Prior to the elections this year CPN(Maoist) did not initially join the interim government. The SPA went back on its previous promises and did not immediately call for elections to a new constitutional assembly, but said that elections should simply be held for the previously existing parliament, and a parliamentary committee would draft a new constitution. The Maoists insisted on a new body to constitute a new republican state but under Maoist pressure, the SPA was forced to give into these demands. This caused the elections to the Constituent Assembly to be delayed.
A second delay was caused by arguments over the form of the Constituent assembly elections. The SPA including the NC and the UML initially argued that the elections would be held with just electorates on a first past the post basis as had historically been the case. The Maoists however demanded a direct proportional representation system. This was especially important was the former system had been used by the Nepali political elites in Kathmandu and the Hill regions of Nepal, to oppress the peoples of the southern Terai Plains. People in the Terai make up 40-50% of the population of Nepal, but had never received more than 15-20% of the representation in a Nepalese parliament. A compromise solution was resolved where 240 seats would be on the basis of the first past the post, 335 seats would be awarded on the basis of direct proportional representation and then 26 seats would be given by the government to any minority groups that were not represented or under represented in the assembly.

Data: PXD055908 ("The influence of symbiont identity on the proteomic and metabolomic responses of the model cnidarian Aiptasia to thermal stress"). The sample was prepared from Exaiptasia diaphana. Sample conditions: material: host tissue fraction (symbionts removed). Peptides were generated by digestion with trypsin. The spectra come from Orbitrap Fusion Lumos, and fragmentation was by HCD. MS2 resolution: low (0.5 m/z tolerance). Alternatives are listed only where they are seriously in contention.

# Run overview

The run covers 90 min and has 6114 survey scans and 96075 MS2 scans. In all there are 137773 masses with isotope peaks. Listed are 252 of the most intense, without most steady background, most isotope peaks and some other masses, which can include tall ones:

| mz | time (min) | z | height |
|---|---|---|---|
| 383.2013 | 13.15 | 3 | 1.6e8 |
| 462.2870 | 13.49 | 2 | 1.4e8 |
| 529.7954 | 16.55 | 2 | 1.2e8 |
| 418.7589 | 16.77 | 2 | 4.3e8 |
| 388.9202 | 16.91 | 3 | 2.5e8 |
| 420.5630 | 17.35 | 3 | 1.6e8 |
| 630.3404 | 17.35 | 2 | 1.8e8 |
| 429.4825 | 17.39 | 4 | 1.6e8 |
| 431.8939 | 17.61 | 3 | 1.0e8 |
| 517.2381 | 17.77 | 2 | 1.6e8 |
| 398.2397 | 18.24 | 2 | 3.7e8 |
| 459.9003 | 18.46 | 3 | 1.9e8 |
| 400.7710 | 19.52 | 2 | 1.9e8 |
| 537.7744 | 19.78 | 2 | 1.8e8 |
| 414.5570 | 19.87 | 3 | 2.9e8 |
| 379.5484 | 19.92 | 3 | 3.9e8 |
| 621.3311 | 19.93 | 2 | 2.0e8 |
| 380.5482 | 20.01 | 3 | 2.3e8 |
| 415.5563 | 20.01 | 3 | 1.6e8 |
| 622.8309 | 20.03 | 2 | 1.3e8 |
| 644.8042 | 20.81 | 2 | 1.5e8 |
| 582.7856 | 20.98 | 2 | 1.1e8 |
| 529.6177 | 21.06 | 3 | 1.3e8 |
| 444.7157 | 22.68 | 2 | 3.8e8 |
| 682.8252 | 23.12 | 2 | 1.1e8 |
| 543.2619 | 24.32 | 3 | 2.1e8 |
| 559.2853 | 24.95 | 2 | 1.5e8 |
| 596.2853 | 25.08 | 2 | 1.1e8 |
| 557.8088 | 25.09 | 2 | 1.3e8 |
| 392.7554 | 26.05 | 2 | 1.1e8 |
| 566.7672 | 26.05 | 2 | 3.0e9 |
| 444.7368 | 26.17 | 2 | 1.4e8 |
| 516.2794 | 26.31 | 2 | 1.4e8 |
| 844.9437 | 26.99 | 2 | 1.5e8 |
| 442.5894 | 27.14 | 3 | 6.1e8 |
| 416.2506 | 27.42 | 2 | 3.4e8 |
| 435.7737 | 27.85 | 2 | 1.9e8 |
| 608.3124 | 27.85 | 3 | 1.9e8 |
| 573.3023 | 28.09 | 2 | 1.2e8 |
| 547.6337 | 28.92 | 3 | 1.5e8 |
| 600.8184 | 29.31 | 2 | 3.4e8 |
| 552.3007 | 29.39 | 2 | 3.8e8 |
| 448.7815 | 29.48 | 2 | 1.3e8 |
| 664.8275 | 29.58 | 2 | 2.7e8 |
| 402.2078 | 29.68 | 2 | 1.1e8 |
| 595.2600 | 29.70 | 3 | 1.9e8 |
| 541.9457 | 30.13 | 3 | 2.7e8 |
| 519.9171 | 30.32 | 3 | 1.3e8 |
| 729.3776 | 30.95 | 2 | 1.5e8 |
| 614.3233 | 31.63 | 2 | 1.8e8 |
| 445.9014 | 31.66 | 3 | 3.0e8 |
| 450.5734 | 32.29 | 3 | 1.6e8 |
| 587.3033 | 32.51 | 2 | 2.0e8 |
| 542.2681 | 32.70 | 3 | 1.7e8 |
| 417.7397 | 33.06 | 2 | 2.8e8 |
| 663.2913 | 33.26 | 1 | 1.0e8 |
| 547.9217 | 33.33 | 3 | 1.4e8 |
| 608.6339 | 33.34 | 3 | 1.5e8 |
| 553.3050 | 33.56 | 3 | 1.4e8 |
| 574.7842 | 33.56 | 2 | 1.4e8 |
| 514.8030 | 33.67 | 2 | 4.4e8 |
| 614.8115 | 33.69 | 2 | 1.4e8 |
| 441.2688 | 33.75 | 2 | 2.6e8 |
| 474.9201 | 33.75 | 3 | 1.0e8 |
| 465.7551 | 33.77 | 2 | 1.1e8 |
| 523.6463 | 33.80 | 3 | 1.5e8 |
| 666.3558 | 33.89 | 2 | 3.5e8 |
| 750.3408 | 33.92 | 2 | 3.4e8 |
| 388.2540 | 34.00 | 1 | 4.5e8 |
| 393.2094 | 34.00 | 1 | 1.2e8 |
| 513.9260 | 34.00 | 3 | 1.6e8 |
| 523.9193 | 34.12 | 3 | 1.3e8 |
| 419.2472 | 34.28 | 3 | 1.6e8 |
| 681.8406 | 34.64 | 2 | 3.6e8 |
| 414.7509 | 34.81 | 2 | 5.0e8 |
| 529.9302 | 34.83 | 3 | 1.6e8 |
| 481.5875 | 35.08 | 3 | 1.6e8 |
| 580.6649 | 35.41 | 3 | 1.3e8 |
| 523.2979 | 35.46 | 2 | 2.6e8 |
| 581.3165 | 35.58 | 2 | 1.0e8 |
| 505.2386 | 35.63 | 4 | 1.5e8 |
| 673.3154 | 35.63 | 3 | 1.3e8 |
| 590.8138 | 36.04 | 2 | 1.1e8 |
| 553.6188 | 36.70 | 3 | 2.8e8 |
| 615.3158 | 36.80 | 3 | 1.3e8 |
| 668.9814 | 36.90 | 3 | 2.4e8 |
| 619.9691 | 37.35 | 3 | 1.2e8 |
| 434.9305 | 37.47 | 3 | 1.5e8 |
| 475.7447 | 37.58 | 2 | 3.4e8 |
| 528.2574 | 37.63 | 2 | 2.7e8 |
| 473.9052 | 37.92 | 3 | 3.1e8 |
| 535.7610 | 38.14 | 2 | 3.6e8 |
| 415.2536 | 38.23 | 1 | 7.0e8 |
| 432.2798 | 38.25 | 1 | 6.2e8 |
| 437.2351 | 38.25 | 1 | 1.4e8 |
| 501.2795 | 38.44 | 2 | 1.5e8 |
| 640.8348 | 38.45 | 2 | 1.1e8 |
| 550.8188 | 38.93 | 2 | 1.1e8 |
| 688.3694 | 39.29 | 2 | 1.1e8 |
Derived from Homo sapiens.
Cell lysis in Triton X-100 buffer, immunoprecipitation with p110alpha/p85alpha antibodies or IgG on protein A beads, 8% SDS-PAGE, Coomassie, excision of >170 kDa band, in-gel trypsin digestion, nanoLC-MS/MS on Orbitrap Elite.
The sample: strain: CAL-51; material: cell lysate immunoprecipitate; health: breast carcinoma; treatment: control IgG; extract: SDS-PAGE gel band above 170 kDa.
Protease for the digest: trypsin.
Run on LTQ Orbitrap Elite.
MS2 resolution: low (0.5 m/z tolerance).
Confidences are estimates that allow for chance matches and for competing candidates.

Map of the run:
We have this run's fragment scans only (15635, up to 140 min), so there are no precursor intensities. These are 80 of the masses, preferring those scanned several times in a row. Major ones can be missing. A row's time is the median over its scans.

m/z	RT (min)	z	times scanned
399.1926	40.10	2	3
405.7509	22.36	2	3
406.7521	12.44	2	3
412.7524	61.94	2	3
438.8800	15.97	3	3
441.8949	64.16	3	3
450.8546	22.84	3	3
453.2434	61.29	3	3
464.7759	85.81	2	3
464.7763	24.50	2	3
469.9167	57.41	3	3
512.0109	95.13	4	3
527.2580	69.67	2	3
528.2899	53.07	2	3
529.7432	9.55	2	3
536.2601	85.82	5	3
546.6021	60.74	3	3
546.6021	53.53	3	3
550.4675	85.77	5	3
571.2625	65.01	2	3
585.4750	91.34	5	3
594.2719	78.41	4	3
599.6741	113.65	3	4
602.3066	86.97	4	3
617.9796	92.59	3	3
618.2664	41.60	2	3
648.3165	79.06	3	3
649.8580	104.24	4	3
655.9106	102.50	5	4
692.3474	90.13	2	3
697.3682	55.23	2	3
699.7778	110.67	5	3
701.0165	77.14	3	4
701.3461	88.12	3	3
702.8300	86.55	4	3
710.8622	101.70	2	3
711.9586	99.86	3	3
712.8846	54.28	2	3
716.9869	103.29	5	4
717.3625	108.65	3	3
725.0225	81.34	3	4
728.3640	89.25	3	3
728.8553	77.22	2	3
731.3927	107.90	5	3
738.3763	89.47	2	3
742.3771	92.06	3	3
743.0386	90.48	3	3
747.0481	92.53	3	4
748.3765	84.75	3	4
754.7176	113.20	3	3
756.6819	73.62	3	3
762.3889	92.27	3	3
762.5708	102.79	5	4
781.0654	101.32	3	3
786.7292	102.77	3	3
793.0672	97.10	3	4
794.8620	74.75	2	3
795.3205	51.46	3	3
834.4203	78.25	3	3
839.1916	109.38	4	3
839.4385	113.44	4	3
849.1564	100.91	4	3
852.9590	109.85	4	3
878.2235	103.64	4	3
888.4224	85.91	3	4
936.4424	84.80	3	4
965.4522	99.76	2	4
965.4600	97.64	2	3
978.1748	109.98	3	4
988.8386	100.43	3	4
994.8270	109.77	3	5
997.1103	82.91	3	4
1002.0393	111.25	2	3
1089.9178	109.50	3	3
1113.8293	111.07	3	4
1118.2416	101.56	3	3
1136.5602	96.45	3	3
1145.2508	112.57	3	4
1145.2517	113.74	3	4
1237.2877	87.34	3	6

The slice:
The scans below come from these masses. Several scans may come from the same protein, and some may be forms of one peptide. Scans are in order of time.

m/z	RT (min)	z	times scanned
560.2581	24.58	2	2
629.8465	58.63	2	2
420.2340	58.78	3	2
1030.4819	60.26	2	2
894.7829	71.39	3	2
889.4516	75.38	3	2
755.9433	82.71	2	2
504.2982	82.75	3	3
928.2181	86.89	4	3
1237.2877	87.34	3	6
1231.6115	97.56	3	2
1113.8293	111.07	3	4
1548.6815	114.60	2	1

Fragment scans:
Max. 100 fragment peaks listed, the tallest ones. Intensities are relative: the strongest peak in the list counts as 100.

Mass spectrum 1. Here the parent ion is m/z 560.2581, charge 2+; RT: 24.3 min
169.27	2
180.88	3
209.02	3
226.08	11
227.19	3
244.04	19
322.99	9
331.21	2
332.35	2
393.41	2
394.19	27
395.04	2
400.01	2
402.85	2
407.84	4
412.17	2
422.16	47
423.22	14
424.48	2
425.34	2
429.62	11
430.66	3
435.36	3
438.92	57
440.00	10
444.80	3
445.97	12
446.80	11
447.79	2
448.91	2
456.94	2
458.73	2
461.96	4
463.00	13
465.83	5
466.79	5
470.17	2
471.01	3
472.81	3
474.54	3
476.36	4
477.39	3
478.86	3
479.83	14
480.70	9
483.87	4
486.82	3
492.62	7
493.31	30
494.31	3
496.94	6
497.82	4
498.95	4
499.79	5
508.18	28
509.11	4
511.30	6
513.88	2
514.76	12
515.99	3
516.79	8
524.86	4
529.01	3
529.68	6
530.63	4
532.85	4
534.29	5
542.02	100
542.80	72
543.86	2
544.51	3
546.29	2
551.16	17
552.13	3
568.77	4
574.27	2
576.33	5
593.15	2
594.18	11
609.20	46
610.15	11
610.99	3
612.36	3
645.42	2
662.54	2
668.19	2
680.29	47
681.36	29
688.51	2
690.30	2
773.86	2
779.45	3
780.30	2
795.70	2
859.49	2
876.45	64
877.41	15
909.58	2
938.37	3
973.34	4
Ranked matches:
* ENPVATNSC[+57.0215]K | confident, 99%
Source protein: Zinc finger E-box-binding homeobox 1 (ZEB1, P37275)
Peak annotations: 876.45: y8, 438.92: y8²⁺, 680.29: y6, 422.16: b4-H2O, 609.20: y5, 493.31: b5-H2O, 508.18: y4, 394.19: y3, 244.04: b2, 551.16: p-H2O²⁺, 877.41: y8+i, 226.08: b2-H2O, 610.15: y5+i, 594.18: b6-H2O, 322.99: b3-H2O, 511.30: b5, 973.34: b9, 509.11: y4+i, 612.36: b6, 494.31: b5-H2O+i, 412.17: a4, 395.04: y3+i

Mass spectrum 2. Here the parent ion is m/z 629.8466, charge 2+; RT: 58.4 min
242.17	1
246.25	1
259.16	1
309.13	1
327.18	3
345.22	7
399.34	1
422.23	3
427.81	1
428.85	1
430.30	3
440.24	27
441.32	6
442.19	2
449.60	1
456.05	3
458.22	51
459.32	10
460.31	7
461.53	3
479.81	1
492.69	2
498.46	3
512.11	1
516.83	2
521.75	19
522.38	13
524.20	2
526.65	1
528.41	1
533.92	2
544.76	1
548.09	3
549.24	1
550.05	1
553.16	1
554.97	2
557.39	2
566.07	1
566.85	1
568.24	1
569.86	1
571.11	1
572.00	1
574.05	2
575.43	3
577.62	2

After 2 delays the elections where finally held on April 10 of this year.
Despite some tension the elections were held in a generally free and fair atmosphere. People were free to cast their vote. The results show a massive victory to the Maoists, who polled about 30% of the vote and will make up 36% of the seats in the Constituent Assembly. While this isn’t an absolute majority, it’s more than 15% more seats then any other party, and they polled a million votes more than their nearest competitors. While this isn’t an absolute majority, parties with progressive platforms make up the majority. Smaller revolutionary Parties make up about another 8%, the bureaucratic hulk that is the UML makes up another 18%, and then the Madhesi Parties another 12%. In all the elections were an overwhelming vote for change, and radical change, led by the Maoists
Ill talk abit about the Madhesi movement. The Madheshi/Terai Parties picked up about 13% of the vote during the election. These parties spring from the southern plains, the Terai, where most of the agricultural land is and about 40% of the population lives. This population has historically been oppressed by the people from the hills where the monarchy had been based. In 2007 in response to the idea from the SPA that the elections would not be on the basis of direct proportional representation, the Madheshi Movement sprang up. This movement called for an end of oppression of Madheshi people, for regional autonomy and for a direct proportional representation in the Constituent Assembly Election, all of which were Maoist demands. The difference was that the new Madheshi parties are lead by bureaucrats and politicians from the NC and the UML who jumped ship and set up new less discredited parties with the help f the Indian embassy. Essentially this movement by the Madhesi people was usurped by a leadership which used this movement to divert support from the Maoists, by picking up some Maoist demands and capitalizing on the Madhesi populations rightful anger, and dropping other Maoist demands like land reform which would challenge the local elites.